ERIC Identifier: ED414615
Publication Date: 1997-07-00
Author: Irmsher, Karen
Source: ERIC Clearinghouse on
Educational Management Eugene OR.
School Size. ERIC Digest, Number 113.
There is a natural predilection in American education toward enormity," said
William Fowler (1992), "and it does not serve schools well."
During the last forty years, schools with thousands of students have become
common. Among these are countless consolidations of small rural schools.
Many researchers trace the large-school trend back to a book written in 1967
by James Bryant Conant, then president of Harvard. In it, he concluded that
larger schools (over 750 students) can offer more comprehensive instructional
programs of greater quality at lower costs than smaller schools.
At that time, Craig Howley (1994) notes, middle-class students predominated
in large urban schools. Since then, residential patterns have changed,
overburdening large innercity schools with impoverished students and all the
dysfunction they bring.
For decades few educators questioned these notions, but now the tide is
turning. This Digest summarizes some recent research findings related to school
HAVE LARGER SCHOOLS PRODUCED GREATER ACADEMIC SUCCESS AT LOWER COSTS?
In short, the answer is no, but with one qualification:
Howley (1994) reports evidence that students in high socioeconomic status
communities perform better in larger schools. Small size seems to benefit
minority and low-income students more than middle- and upper-class students, say
Valerie E. Lee and Julia B. Smith 1996. Many of the nation's largest high
schools are in urban areas having high concentrations of disadvantaged students,
who are ill served by large school size.
Michael Klonsky (1995), Mary Anne Raywid (1995), and others report that large
school size hurts attendance and dampens enthusiasm for involvement in school
activities. Large schools have lower grade averages and standardized-test scores
coupled with higher dropout rates and more problems with violence, security, and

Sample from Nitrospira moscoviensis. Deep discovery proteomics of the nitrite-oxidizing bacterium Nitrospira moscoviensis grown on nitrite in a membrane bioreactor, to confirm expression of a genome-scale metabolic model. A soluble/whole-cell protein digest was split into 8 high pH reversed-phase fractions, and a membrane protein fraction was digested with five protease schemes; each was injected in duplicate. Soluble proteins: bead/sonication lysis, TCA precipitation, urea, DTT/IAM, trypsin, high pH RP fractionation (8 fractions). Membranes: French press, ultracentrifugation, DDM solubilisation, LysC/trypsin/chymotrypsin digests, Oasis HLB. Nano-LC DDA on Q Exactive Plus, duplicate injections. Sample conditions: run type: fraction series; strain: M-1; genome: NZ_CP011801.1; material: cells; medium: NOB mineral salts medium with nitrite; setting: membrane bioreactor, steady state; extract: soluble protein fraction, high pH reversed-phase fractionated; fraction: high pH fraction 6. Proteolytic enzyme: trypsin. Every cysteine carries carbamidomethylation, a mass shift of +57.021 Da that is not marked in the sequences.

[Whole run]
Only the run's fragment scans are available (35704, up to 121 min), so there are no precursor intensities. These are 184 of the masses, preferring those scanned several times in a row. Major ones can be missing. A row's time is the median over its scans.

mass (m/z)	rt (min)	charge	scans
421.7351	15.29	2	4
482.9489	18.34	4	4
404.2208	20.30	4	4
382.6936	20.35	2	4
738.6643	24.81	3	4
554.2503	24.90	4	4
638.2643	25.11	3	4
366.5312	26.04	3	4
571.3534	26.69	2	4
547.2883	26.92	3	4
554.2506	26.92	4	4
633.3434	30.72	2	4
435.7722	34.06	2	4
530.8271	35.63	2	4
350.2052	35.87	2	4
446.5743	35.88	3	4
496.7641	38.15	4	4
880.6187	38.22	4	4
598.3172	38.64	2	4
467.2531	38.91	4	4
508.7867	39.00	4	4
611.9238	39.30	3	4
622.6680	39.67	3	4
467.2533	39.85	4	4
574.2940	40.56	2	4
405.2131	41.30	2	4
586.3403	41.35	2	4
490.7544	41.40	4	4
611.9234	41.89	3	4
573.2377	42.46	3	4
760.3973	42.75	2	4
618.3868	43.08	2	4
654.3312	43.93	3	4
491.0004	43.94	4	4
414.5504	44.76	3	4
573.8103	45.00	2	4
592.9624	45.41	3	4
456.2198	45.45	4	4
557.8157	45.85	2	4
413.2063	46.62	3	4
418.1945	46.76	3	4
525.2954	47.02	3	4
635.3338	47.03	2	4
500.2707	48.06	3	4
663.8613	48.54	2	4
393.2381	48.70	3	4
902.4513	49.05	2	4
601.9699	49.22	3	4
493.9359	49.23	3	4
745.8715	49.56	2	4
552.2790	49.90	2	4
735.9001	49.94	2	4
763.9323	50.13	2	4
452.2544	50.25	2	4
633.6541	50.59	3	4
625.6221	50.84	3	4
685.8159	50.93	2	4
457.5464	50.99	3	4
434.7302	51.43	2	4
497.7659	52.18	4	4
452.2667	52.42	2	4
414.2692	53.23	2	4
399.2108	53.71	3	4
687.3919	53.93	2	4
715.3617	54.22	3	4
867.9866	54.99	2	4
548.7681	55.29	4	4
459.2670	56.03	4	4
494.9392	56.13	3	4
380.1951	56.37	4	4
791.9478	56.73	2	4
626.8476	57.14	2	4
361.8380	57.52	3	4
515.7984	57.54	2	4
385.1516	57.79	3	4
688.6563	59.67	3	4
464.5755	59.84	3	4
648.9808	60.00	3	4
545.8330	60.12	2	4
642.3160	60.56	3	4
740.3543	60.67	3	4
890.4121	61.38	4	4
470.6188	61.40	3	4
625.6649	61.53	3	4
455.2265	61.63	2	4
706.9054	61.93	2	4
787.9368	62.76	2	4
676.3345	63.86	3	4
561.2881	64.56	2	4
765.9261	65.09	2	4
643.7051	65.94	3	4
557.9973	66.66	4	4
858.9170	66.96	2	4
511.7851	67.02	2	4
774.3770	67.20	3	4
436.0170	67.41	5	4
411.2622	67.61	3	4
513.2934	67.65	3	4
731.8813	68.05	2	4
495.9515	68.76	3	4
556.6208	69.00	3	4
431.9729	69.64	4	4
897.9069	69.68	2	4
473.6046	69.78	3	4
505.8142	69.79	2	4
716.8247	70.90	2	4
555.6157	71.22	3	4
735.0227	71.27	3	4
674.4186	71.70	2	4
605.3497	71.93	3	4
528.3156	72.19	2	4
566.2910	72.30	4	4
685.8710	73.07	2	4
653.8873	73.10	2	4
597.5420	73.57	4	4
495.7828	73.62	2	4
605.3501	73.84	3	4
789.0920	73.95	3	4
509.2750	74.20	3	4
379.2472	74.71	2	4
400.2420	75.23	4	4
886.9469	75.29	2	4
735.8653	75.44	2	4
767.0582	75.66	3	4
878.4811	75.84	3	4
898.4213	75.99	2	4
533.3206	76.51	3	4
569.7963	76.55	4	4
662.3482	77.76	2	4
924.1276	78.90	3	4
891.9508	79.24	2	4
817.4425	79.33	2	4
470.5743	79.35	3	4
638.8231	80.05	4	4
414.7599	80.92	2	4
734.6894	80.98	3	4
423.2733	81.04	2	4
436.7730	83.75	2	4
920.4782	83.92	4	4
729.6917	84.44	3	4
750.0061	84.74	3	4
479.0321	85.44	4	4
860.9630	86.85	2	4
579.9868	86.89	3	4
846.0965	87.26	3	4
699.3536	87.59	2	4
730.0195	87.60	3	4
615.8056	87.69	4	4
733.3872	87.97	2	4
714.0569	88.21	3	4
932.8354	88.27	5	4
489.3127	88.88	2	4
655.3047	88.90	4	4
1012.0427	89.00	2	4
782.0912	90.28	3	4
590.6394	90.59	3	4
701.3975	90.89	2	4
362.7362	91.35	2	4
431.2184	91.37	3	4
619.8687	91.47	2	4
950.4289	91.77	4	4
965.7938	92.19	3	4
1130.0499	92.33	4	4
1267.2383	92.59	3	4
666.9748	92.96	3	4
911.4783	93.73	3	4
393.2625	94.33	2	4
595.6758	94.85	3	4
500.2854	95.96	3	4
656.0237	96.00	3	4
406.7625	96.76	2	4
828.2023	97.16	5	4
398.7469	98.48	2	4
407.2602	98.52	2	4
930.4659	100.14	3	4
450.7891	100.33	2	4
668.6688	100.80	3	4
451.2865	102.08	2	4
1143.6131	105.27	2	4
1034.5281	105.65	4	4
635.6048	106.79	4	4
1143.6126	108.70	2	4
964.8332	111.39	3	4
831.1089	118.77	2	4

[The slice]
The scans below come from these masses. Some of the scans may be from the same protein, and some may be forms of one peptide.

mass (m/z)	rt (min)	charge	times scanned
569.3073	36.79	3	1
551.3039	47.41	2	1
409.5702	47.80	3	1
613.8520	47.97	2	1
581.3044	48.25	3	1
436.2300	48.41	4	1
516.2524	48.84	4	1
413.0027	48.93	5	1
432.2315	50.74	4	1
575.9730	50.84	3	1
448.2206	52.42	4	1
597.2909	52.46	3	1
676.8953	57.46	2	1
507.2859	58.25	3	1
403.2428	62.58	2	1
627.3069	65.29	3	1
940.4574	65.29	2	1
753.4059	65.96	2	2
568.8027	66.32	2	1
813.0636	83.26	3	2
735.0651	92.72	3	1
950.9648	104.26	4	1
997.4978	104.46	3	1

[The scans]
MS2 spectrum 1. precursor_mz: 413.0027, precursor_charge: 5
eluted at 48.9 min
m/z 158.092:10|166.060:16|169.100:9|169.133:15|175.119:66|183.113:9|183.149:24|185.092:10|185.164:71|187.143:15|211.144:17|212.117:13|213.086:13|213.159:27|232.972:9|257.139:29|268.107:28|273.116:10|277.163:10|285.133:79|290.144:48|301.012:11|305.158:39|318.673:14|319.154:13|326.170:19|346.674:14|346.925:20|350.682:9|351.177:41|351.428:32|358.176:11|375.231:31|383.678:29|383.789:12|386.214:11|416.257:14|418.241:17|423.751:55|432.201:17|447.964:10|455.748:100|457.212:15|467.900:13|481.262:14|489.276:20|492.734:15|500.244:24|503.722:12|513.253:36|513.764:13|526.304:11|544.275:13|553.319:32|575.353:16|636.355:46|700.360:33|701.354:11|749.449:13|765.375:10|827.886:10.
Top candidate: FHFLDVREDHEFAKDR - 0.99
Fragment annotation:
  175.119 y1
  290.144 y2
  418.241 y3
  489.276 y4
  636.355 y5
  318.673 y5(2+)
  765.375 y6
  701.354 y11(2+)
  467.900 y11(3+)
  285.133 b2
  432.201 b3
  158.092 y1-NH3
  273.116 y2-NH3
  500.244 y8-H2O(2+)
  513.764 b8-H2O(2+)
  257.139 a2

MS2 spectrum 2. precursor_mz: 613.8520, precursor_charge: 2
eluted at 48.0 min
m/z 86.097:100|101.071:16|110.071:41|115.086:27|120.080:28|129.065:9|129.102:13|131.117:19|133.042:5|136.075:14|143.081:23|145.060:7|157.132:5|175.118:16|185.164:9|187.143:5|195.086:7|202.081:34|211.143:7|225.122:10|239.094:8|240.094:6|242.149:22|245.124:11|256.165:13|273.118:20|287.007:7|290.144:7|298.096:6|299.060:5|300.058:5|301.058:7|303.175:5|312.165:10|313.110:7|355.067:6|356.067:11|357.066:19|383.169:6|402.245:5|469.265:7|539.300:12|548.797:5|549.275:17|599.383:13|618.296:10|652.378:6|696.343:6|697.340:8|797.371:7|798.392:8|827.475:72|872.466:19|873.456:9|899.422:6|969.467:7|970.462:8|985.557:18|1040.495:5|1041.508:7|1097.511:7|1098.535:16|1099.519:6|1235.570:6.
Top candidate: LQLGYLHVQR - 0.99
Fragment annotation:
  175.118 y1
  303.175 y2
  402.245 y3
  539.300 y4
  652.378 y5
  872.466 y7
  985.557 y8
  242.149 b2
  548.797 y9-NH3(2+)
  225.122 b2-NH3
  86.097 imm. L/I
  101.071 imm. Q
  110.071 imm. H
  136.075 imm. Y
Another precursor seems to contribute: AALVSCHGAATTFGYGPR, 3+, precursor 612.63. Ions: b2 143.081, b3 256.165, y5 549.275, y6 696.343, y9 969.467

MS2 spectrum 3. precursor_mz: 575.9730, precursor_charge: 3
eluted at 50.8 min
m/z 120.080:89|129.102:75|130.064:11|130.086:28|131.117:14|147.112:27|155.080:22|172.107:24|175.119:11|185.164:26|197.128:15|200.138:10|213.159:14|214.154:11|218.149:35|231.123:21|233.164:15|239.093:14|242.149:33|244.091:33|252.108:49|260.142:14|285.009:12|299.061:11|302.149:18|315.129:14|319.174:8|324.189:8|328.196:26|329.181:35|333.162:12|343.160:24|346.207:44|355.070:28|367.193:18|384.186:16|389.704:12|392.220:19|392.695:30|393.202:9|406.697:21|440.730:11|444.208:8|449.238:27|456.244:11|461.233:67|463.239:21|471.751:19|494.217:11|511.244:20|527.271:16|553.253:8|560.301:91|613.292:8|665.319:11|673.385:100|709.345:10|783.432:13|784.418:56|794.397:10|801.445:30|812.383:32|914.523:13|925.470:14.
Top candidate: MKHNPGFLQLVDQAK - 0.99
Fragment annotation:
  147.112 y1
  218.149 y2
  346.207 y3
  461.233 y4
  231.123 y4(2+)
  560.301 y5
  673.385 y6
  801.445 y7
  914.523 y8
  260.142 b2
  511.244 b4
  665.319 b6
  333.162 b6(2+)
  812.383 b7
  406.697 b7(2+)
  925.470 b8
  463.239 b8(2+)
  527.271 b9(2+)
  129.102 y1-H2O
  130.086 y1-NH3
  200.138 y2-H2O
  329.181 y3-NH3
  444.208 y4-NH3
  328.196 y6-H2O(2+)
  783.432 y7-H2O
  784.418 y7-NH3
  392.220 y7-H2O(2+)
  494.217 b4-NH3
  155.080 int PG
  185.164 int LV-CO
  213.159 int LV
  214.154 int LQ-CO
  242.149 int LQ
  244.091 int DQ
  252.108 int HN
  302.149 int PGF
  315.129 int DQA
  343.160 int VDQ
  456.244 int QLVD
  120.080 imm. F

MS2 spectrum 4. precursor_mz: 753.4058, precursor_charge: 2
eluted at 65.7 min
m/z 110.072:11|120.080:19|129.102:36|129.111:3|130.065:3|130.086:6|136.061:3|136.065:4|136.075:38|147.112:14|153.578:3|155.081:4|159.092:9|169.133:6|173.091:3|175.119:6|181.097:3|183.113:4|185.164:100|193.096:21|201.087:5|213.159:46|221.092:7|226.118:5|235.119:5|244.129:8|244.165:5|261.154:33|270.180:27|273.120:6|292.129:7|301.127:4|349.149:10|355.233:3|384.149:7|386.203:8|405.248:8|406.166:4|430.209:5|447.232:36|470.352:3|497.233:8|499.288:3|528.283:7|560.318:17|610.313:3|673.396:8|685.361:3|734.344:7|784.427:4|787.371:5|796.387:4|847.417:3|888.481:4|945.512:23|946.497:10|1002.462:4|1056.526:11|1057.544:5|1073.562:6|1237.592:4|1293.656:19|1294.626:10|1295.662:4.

Lee and Smith (1996) found that savings projected by proponents of school
consolidation have not materialized. Instead of long-assumed economies of scale,
they discovered diseconomies, or penalties of scale. Large schools need more
layers of support and administrative staff to handle the increased bureaucratic
It is also important to consider how costs-per-student are calculated.
Standard operating costs are usually computed by dividing the total amount spent
by the number of students enrolled. But when cost-effectiveness judgments are
based instead on the figure derived by dividing dollars spent by number of
students graduating, the results are entirely different. Fowler and others found
that although large schools offer greater curricular variety, only a small
percentage of students take advantage of advanced and alternative classes.
Large schools offer more specialized programs for disadvantaged and disabled
youth, but students in these programs are more likely to feel cut off from the
school culture. In fact, in large schools social stratification is the norm.
Athletic and academic stars reap the benefits of daily close contact with
adults. However, the other 70 to 80 percent of students belong to social groups
that include no adults (Deborah Meier 1995). Large schools function more like
bureaucracies, small schools more like communities. Klonsky concludes that large
schools generally "correlate with inefficiency, institutional bureaucracy, and